Obviously a current of Ipeak passing through R will generate a power less than Ipeak*Ipeak*R, because the current is not always at I peak (or -I peak). Let us call this power as P_dissipation.
Therefore we know that P_dissipation < Ipeak*Ipeak*R

Now let us suppose there is a DC current that can generate the same P_dissipation in R.
By definition we call this equivalent DC current... Irms (rms from Root Mean Square, you will learn later the reason for this naming)

The good news is that we can always calculate Irms if the waveform of the current is known.
In case of a sinusoidal current: Irms = Ipeak / SQRT(2) ≈ Ipeak * 0.707

Kerim

Edited:
I forgot to add that in case of a sinusoidal current:

P_dissipation = Irms*Irms*R

P_dissipation = Ipeak*Ipeak*R/2

P_dissipation = Ipp*Ipp*R/8
where Ipp = I peak-to-peak

Note: The same applies for the voltage (Vpp, Vpeak and Vrms)
For example P_dissipation = Vrms*Vrms/R
where Vrms = Vpeak * 0.707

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Thank you, Kerim.

Can I use this formula to find Irms: XL = (Vrms / Irms) => Irms = (Vrms / XL), where XL = 2*pi*f*L?

Here I have these formulas to find Vr (voltage across the resistor in a R-L-C circuit) and VL (voltage across the inductor): Vr = I*R, VL = I*XL. I was wondering how to find I? Perhaps I could simple use this to find I: Irms = I / sqrt(2).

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I had only this RLC circuit to understand a little bit.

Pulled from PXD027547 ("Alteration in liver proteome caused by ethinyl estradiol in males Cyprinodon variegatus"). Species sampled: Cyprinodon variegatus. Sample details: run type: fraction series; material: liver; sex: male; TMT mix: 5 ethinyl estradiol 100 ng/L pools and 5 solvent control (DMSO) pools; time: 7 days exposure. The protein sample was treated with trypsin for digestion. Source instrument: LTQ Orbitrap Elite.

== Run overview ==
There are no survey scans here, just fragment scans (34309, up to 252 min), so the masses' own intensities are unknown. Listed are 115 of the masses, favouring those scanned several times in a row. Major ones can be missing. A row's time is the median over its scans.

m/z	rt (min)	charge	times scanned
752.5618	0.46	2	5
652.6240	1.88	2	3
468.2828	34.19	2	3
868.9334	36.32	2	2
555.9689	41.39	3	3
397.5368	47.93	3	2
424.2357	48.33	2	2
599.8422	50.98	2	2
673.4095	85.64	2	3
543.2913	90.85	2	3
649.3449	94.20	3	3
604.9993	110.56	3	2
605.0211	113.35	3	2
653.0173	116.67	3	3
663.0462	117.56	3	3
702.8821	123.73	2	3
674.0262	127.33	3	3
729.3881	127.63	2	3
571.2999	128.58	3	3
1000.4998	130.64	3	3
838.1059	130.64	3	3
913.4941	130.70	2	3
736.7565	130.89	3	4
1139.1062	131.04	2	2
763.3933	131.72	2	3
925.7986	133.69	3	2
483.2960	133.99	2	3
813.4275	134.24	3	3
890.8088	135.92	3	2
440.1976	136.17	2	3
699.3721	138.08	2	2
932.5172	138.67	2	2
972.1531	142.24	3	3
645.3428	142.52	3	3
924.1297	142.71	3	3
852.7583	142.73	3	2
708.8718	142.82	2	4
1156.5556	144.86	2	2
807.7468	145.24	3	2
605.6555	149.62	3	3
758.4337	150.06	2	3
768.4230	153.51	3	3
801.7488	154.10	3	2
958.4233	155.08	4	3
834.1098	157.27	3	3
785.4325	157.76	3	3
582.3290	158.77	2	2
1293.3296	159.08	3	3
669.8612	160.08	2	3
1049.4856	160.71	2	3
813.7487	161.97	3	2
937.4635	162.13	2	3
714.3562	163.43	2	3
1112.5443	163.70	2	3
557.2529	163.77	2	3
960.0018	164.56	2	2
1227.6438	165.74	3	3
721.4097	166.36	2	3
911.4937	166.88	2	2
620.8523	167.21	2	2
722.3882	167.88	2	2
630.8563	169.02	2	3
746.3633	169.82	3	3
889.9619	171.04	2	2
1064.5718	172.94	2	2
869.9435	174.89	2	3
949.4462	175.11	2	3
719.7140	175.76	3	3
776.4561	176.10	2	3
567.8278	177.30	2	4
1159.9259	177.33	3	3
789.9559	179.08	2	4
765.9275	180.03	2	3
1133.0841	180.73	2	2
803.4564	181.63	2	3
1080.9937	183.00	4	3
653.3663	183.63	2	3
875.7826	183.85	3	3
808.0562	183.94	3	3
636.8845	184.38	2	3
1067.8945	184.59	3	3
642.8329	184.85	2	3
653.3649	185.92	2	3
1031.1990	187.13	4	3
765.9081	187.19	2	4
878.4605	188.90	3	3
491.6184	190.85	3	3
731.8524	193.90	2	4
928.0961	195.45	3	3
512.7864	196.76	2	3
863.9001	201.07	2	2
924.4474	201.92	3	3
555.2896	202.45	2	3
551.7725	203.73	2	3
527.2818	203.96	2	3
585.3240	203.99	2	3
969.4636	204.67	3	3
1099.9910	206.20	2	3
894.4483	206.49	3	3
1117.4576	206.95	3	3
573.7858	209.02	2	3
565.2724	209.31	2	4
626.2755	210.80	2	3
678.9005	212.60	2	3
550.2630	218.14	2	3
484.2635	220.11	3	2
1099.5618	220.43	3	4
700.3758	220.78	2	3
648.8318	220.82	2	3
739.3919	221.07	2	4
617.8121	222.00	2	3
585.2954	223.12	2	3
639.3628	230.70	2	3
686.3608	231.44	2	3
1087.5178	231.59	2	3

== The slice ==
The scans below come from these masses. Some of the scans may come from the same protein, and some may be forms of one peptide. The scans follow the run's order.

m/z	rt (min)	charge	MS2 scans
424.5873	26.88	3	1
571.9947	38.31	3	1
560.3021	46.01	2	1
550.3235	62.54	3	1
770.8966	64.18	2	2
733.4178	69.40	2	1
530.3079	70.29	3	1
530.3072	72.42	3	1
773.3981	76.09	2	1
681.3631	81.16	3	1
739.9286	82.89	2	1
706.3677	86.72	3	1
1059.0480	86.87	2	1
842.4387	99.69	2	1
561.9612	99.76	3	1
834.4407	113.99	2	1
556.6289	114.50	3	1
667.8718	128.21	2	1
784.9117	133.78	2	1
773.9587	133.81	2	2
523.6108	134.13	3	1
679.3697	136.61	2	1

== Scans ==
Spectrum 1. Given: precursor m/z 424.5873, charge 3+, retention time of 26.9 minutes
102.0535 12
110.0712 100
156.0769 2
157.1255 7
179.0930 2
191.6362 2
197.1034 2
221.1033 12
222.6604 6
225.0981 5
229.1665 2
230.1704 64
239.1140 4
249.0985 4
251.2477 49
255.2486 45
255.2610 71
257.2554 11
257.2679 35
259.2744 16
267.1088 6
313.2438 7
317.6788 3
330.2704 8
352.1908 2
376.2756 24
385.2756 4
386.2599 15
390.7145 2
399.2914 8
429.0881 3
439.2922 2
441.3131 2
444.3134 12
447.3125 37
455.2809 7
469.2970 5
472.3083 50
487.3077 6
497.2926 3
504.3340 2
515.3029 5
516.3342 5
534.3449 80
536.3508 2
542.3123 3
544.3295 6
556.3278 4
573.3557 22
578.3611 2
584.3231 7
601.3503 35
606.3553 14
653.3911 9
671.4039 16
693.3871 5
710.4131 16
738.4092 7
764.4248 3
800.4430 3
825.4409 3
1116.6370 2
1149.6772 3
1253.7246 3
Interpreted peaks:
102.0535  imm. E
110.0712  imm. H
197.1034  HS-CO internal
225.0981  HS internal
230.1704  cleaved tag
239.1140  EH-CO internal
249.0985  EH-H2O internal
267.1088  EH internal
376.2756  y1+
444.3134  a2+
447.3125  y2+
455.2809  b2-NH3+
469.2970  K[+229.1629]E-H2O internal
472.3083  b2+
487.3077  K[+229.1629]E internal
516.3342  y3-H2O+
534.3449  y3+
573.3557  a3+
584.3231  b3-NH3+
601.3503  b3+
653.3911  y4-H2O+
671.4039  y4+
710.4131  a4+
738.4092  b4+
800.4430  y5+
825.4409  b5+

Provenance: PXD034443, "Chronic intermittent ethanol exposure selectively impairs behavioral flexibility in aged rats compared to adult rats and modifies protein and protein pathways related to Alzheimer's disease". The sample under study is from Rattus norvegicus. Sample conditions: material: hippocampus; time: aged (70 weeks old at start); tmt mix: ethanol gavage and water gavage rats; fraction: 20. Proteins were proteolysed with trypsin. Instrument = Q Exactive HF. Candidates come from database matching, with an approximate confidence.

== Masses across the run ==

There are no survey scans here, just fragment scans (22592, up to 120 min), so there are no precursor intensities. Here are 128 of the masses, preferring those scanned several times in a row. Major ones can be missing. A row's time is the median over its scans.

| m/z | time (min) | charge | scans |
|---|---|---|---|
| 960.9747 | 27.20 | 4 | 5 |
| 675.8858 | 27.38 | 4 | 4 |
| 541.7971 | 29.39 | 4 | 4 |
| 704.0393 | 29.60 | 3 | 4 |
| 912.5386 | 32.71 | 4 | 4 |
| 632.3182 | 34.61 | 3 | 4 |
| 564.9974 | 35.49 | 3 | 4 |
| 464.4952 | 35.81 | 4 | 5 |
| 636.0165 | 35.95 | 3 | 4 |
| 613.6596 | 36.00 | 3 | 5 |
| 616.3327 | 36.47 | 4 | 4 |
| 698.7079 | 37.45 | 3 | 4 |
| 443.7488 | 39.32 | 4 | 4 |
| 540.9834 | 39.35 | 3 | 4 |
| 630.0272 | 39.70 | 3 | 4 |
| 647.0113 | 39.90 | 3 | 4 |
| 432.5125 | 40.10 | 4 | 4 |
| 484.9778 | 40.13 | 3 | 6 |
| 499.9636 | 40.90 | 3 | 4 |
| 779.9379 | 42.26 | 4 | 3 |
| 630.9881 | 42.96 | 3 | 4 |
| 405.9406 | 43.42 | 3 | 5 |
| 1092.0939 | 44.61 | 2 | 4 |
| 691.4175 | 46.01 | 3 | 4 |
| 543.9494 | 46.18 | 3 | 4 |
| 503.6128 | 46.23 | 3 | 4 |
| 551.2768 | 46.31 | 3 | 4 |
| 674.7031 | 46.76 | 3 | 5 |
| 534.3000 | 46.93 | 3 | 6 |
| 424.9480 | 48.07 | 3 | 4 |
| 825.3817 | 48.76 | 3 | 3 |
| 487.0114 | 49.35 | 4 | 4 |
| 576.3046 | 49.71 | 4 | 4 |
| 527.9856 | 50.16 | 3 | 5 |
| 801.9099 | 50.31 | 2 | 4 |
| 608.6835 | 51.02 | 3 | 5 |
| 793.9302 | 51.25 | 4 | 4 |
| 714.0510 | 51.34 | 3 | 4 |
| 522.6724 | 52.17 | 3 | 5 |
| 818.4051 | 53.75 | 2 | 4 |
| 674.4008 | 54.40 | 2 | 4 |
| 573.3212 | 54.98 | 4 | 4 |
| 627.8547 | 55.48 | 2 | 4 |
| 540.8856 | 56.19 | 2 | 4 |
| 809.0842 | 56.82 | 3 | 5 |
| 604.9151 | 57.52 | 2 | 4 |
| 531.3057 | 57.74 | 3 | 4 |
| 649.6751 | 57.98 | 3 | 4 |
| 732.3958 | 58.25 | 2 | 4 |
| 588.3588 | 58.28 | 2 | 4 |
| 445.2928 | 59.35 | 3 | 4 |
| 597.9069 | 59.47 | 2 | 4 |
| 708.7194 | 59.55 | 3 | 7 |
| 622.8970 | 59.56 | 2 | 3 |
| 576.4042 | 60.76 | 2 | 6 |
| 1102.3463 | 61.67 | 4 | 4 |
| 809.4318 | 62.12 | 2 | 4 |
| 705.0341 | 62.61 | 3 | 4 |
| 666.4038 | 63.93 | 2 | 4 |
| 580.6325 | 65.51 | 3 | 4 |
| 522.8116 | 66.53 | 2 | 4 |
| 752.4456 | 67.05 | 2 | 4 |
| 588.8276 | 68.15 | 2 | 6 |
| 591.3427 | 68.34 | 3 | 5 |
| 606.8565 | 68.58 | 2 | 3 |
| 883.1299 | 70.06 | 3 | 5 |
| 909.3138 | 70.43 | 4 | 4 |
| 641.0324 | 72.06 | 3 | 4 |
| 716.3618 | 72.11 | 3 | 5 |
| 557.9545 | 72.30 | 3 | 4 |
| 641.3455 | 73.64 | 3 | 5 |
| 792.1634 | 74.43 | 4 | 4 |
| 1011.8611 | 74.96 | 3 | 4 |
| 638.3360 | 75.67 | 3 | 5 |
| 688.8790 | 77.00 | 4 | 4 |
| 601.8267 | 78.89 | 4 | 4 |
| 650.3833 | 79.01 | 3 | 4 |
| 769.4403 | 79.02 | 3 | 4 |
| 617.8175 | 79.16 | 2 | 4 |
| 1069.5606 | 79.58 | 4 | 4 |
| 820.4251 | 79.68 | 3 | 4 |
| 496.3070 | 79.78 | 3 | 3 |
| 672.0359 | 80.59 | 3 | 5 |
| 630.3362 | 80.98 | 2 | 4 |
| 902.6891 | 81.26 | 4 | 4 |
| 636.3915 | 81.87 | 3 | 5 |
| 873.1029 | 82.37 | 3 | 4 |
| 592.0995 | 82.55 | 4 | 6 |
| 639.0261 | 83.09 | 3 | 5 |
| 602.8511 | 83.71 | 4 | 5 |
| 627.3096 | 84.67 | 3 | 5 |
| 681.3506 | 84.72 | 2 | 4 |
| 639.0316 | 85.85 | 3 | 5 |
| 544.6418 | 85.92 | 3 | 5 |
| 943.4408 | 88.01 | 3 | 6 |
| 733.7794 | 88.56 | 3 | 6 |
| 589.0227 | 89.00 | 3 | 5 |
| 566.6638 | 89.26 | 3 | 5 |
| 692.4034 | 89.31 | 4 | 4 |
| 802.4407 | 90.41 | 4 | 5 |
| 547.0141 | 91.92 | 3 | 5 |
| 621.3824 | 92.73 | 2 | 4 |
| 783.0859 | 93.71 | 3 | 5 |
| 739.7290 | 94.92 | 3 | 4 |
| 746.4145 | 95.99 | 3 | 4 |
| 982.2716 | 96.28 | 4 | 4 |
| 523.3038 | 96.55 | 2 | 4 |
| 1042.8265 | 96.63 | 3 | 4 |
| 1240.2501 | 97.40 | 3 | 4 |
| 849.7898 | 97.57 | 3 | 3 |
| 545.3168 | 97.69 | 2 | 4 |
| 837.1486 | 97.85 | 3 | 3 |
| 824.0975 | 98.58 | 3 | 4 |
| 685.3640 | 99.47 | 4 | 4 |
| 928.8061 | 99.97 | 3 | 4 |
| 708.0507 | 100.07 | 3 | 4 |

Did you refer to a particular circuit? Which one?
As far as I'm aware of, no circuit is given.

If you have reasons to assume a RLC series circuit, you forgot to mention it.

Besides not knowing the circuit, we have the problem that the table doesn't say, which are measured or calculated quantities.

P.S.: Without additional information, I would assume, that Irms is a measured quantity, e.g. acquired by an analog or digital current measuring device. It's designated "rms" because the instrument is measuring rms quantities.

If Irms is a measured quantity, then Vrms/Imrs can be calculated as an impedance. It's frequency dependancy doesn't show an inductive component however, it looks like a RC series circuit. Even if there's a certain inductive component, the shown XL numbers can't be related to it.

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man.electronics is not some kind of reverse engineering.why are u predicting circuit from observation table? Will u plz justify ?

Can I use this formula to find Irms: XL = (Vrms / Irms) => Irms = (Vrms / XL), where XL = 2*pi*f*L?
Of course you can, XL (also in Ohm) is the reactance of a coil of inductance L (in Henry). Its counterpart is XC which is the reactance of a capacitor C (in Farad) and equals to 1/(2*pi*f*C).

But the trick point is that if R and L are in series their impedance Z doesn't equal to the sum of the resistance R and the reactance XL.
Z = SQRT ( R^2 + XL^2 ) as if R, XL and Z form a rectangular triangle (its sides R and XL).

The same is for R and C in series:
Z = SQRT ( R^2 + XC^2 )

The second trick point is that if L and C are in series, their impedance (at each frequency):
Z = XL - XC
You see, XC is not added to XL and when at a frequency XL = XC, we may say that the circuit is in resonance.

So if in a branch we have R, L and C in series:
Z = SQRT[ R^2 + (XL-XC)^2 ]
At resonance, Z will be R since XL-XC will be zero. At this frequency the current reaches its maximum (lowest Z).

But R, L and C could be connected in parallel... Could you guess their impedance :grin:

Kerim